EVIDENCE FOR SHORTENED DURATION OF THERAPY
Cholecystitis: Cholecystectomy, a procedure that removes the source of infection, is often performed in patients with acute cholecystitis to prevent the likelihood of recurrence.6 In an observational study, 287 patients with grade II acute cholecystitis were grouped according to antibiotic therapy duration (0-4 days, 5-7 days, or >7 days) and were monitored for a minimum of 30 days post cholecystectomy to ascertain whether any of the therapy-duration groups had a greater frequency of surgical-site infection (SSI).7 No significant differences in frequency of SSI were noted between groups, and the study concluded that extending antibiotic therapy beyond 4 days demonstrated no benefit for reducing SSI incidence.7 In a retrospective cohort analysis, short (7 days or less) versus long (more than 7 days) courses of antibiotic therapy were compared in 81 patients with acute cholecystitis following percutaneous cholecystectomy.8 No significant differences between groups were found, and prolonged use of antibiotics conferred no advantage.8
Cholangitis: Biliary drainage plus antibiotic therapy remains the standard of care for patients with acute cholangitis.3 A 2017 retrospective cohort study assessed the effectiveness of short-course antibiotic therapy (SCT)—defined as 7 days or less—in patients with acute bacteremic cholangitis following successful biliary drainage.9 There were no significant differences in patient outcomes (30-day mortality, recurrence, complications, or worsening of symptoms), which suggests that antimicrobial SCT does not lead to worse clinical outcomes.9 A similar study sought to determine the optimal treatment duration—less than 14 days versus 14 or more days—in patients with acute cholangitis.10 There was no significant difference in 30-day mortality between the groups; however, treatment duration and hospital length of stay were shorter in the shorter-duration group (both, P <.001).10
Several clinical trials have been performed in patients with cIAI to determine whether a shorter duration of antimicrobial therapy affects outcomes.11-14 The Study to Optimize Peritoneal Infection Therapy (STOP-IT) compared a fixed antimicrobial-therapy duration of approximately 4 days with the traditional practice of antibiotic therapy through 2 days following resolution of symptoms, with a maximum therapy of 10 days.11 This open-label, multicenter, randomized trial included 518 patients with cIAI. No significant between-group differences were found with regard to the composite primary endpoint of SSI, recurrent abdominal infection, and death, and there was no difference between groups in time to the composite primary outcome.11
Based on the results of that study, two post hoc analyses were performed that used the STOP-IT patient database. One analysis was conducted to identify patients at high risk for treatment failure and to discover whether they would benefit from a longer duration of antimicrobial therapy.12 This study found no significant difference in treatment failure between the shorter-duration and longer-duration antimicrobial therapy groups.12 In the other analysis, patients with specific risk factors for complications were evaluated to determine whether outcomes were similar between the shorter-duration and longer-duration therapy groups.13 Patients who had risk factors for developing complications (i.e., obesity, diabetes) demonstrated no significant differences in outcomes.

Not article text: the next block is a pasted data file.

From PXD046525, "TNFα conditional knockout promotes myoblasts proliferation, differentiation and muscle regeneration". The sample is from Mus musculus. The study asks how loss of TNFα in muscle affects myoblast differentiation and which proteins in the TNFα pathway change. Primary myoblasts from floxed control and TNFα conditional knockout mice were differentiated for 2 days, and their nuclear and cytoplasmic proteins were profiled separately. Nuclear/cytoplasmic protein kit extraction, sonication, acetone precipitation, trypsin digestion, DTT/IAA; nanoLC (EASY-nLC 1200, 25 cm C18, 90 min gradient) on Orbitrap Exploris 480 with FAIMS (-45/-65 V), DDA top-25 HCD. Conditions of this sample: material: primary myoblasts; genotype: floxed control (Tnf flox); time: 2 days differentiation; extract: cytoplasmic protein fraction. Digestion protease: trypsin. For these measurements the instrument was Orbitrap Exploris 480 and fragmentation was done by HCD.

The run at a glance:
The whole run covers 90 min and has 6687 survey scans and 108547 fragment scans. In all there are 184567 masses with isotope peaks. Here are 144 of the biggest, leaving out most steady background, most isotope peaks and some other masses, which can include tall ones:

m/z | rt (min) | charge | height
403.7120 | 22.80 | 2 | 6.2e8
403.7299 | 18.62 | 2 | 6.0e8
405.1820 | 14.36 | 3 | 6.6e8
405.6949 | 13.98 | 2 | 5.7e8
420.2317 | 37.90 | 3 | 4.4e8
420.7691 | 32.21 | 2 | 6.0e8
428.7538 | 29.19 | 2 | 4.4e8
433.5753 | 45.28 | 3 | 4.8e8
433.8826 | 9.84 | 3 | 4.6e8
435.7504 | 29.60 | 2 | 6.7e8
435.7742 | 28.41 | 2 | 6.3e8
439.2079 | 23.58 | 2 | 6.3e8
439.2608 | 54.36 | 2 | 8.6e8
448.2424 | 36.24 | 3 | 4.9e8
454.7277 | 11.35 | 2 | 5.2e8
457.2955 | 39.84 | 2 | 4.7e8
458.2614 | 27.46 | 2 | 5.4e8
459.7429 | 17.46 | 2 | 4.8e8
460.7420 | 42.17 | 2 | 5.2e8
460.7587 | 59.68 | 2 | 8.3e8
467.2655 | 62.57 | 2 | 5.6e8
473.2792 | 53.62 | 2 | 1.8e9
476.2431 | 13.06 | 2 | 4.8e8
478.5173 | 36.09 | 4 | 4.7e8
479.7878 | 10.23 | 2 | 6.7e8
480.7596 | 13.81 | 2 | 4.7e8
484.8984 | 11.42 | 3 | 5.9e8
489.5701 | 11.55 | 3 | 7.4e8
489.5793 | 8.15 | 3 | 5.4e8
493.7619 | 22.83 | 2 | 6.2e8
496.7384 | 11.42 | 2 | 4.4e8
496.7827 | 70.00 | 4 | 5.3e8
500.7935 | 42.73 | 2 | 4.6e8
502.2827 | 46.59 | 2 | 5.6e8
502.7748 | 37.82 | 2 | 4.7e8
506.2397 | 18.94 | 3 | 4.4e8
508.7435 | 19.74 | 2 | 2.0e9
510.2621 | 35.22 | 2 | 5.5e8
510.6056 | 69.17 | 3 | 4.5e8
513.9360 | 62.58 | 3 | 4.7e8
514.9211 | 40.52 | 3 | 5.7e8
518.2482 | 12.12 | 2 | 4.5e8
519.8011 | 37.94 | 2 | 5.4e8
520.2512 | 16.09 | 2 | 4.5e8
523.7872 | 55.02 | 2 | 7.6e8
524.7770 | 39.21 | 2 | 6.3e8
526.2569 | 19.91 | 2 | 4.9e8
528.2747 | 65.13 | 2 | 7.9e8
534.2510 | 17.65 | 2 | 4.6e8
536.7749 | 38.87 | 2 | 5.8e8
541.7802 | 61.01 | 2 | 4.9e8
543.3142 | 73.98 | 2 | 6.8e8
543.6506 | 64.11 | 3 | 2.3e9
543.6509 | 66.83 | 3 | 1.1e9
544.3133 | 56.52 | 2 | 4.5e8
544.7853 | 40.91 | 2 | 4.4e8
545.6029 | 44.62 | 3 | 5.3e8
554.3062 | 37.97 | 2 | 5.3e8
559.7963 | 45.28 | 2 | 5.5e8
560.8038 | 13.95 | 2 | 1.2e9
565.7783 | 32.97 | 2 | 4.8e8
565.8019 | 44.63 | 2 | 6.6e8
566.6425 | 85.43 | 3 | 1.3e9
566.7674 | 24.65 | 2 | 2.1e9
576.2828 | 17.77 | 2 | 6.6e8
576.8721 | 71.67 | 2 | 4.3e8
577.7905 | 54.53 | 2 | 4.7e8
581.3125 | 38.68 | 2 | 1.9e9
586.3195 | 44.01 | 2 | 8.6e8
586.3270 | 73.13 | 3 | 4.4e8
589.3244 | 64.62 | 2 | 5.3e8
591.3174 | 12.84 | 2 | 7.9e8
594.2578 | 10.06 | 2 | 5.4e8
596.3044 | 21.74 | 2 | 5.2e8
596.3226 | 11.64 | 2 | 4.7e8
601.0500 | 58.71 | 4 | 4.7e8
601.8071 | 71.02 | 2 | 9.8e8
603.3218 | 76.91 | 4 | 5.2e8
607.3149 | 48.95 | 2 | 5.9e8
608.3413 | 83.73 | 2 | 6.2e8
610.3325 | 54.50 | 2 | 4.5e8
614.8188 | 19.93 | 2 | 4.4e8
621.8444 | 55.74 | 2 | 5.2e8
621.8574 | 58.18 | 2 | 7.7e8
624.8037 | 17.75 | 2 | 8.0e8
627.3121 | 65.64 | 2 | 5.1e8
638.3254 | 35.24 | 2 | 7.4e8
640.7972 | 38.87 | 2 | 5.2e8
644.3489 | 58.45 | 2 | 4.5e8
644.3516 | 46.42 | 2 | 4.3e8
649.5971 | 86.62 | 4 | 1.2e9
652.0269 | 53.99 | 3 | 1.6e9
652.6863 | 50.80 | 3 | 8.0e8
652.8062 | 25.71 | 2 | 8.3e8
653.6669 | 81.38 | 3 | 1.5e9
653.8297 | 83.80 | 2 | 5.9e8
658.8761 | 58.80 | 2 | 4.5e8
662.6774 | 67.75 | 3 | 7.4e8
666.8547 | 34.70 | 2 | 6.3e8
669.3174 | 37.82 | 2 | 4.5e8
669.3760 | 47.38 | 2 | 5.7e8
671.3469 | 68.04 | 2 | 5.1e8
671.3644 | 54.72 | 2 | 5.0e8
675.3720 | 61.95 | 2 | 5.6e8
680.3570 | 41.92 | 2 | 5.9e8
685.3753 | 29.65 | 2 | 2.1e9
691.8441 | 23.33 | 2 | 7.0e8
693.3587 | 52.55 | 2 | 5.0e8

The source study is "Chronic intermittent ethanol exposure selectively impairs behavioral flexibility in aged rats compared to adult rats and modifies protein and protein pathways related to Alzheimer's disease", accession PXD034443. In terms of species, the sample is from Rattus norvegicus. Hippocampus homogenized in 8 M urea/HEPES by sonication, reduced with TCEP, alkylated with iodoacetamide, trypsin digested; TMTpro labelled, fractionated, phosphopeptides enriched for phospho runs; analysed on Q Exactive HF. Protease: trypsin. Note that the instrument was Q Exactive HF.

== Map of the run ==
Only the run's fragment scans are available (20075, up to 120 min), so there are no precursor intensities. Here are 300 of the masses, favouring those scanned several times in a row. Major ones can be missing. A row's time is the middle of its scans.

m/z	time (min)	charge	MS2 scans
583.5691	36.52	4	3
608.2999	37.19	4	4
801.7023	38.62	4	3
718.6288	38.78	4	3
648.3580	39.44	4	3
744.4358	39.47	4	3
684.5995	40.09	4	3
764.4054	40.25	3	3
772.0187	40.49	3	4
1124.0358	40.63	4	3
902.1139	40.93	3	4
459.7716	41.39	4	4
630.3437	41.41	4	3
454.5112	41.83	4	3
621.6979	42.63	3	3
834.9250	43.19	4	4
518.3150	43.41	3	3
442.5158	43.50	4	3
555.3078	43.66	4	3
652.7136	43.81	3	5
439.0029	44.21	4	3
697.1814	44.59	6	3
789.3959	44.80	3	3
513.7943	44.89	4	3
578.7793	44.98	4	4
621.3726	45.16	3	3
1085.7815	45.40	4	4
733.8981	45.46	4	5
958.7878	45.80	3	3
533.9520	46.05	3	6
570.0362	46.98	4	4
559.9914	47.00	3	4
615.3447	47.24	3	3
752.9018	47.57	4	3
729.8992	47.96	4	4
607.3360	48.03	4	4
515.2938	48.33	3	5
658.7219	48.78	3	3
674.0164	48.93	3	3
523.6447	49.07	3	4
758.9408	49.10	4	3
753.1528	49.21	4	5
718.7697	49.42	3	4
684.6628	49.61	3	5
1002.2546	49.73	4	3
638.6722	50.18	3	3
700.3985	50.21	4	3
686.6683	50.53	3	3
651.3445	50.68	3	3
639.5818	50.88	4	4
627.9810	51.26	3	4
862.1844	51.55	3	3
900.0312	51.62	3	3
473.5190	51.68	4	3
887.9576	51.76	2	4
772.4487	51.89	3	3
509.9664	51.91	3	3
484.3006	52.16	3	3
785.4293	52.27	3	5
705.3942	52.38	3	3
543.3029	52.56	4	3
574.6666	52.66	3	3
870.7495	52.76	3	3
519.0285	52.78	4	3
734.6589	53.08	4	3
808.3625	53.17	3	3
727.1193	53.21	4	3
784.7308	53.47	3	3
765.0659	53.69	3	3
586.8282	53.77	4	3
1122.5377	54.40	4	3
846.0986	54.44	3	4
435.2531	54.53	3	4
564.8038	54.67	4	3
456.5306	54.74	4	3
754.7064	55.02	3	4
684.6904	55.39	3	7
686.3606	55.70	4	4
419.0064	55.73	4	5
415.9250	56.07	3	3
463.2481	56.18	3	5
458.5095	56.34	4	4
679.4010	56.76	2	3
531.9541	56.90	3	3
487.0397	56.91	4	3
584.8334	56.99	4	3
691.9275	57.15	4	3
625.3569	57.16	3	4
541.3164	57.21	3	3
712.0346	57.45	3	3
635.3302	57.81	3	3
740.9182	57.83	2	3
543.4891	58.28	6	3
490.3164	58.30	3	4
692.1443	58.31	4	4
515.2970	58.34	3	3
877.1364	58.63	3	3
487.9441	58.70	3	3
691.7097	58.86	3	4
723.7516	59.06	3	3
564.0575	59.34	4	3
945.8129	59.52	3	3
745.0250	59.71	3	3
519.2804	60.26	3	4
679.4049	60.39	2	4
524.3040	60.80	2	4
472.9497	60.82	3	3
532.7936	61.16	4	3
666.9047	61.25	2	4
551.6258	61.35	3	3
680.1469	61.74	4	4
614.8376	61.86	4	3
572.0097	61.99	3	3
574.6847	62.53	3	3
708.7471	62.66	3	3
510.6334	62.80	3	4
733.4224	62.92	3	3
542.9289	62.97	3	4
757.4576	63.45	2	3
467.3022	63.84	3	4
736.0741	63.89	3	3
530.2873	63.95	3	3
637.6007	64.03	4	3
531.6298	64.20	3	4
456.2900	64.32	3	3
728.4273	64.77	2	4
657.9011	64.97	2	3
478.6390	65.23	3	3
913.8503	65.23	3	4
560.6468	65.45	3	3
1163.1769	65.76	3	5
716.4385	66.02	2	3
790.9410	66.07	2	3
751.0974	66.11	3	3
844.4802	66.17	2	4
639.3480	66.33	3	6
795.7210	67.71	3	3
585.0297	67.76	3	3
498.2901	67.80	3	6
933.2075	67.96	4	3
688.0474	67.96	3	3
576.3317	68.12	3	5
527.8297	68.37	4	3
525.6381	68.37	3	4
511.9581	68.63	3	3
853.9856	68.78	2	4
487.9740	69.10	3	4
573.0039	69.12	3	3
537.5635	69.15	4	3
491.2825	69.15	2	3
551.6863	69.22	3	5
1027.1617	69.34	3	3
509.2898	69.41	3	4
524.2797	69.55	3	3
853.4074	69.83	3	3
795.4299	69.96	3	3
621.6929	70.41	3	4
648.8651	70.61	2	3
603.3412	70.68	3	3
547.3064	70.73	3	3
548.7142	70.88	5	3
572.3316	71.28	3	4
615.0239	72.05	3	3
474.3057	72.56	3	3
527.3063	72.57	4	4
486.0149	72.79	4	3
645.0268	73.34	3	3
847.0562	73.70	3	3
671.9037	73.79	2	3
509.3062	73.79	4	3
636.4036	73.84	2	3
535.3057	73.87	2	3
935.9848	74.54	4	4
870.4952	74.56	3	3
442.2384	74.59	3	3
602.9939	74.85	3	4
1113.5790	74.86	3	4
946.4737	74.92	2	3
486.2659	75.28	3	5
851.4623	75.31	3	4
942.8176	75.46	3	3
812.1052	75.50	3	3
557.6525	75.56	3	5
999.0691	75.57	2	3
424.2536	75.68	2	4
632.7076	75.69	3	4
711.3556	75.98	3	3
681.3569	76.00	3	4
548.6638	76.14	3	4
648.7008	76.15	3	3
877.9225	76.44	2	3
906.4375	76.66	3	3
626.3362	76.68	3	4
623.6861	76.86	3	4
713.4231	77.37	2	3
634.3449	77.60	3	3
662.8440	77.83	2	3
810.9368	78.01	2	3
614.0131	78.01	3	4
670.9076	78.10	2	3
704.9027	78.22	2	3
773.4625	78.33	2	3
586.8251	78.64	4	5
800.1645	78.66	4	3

Another study evaluated the efficacy and safety of shortened-duration antimicrobial therapy in 249 critically ill patients with postoperative IAI and adequate source control.14 All patients received therapy for 8 days, after which they were randomized to either discontinuation of therapy or continuation of therapy to a total of 15 days. The primary endpoint was the number of antibiotic-free days between day 8 and day 28. No clinical benefit was found for the additional 7 days of therapy. Additionally, no statistically significant difference in 45-day mortality rate was observed between the two treatment groups.14
THE PHARMACIST’S ROLE
By virtue of their profession, pharmacists are educators, regardless of whether the audience comprises patients or providers. The role of the pharmacist in the treatment of IAI relies heavily on educating healthcare providers about antimicrobial stewardship. The CDC estimates that more than 2 million people are infected with antibiotic-resistant organisms, resulting in 23,000 deaths per year.15 Optimal use of antimicrobial therapy is necessary to improve patient outcomes and minimize the potential for further antibiotic resistance.16,17 The duration of antimicrobial therapy following source control for cIAI presents an opportunity for antimicrobial stewardship.11 Current guidelines support stewardship measures for both uIAI and cIAI through recommendations optimizing the use and duration of antimicrobial therapy.2,4 Pharmacists can influence the antimicrobial decision-making process with respect to appropriateness and duration of therapy for IAI by providing evidence-based information to foster provider knowledge.
It is difficult to determine accurate epidemiologic data for IAI because IAI encompass a broad range of infections of the peritoneal cavity. Current guidelines recommend a shorter duration of therapy for IAI, specifically when adequate source control has been achieved. Evidence-based recommendations apply to general IAI patients, critically ill patients, and patients at higher risk for developing infectious complications and treatment failure. Pharmacists are in a unique position because they not only can educate other healthcare providers on the proper and judicious use of antibiotics, but can also advise at the point of care. Therefore, appropriate evidence-based treatment should be instituted in patients with IAI in order to achieve optimal outcomes.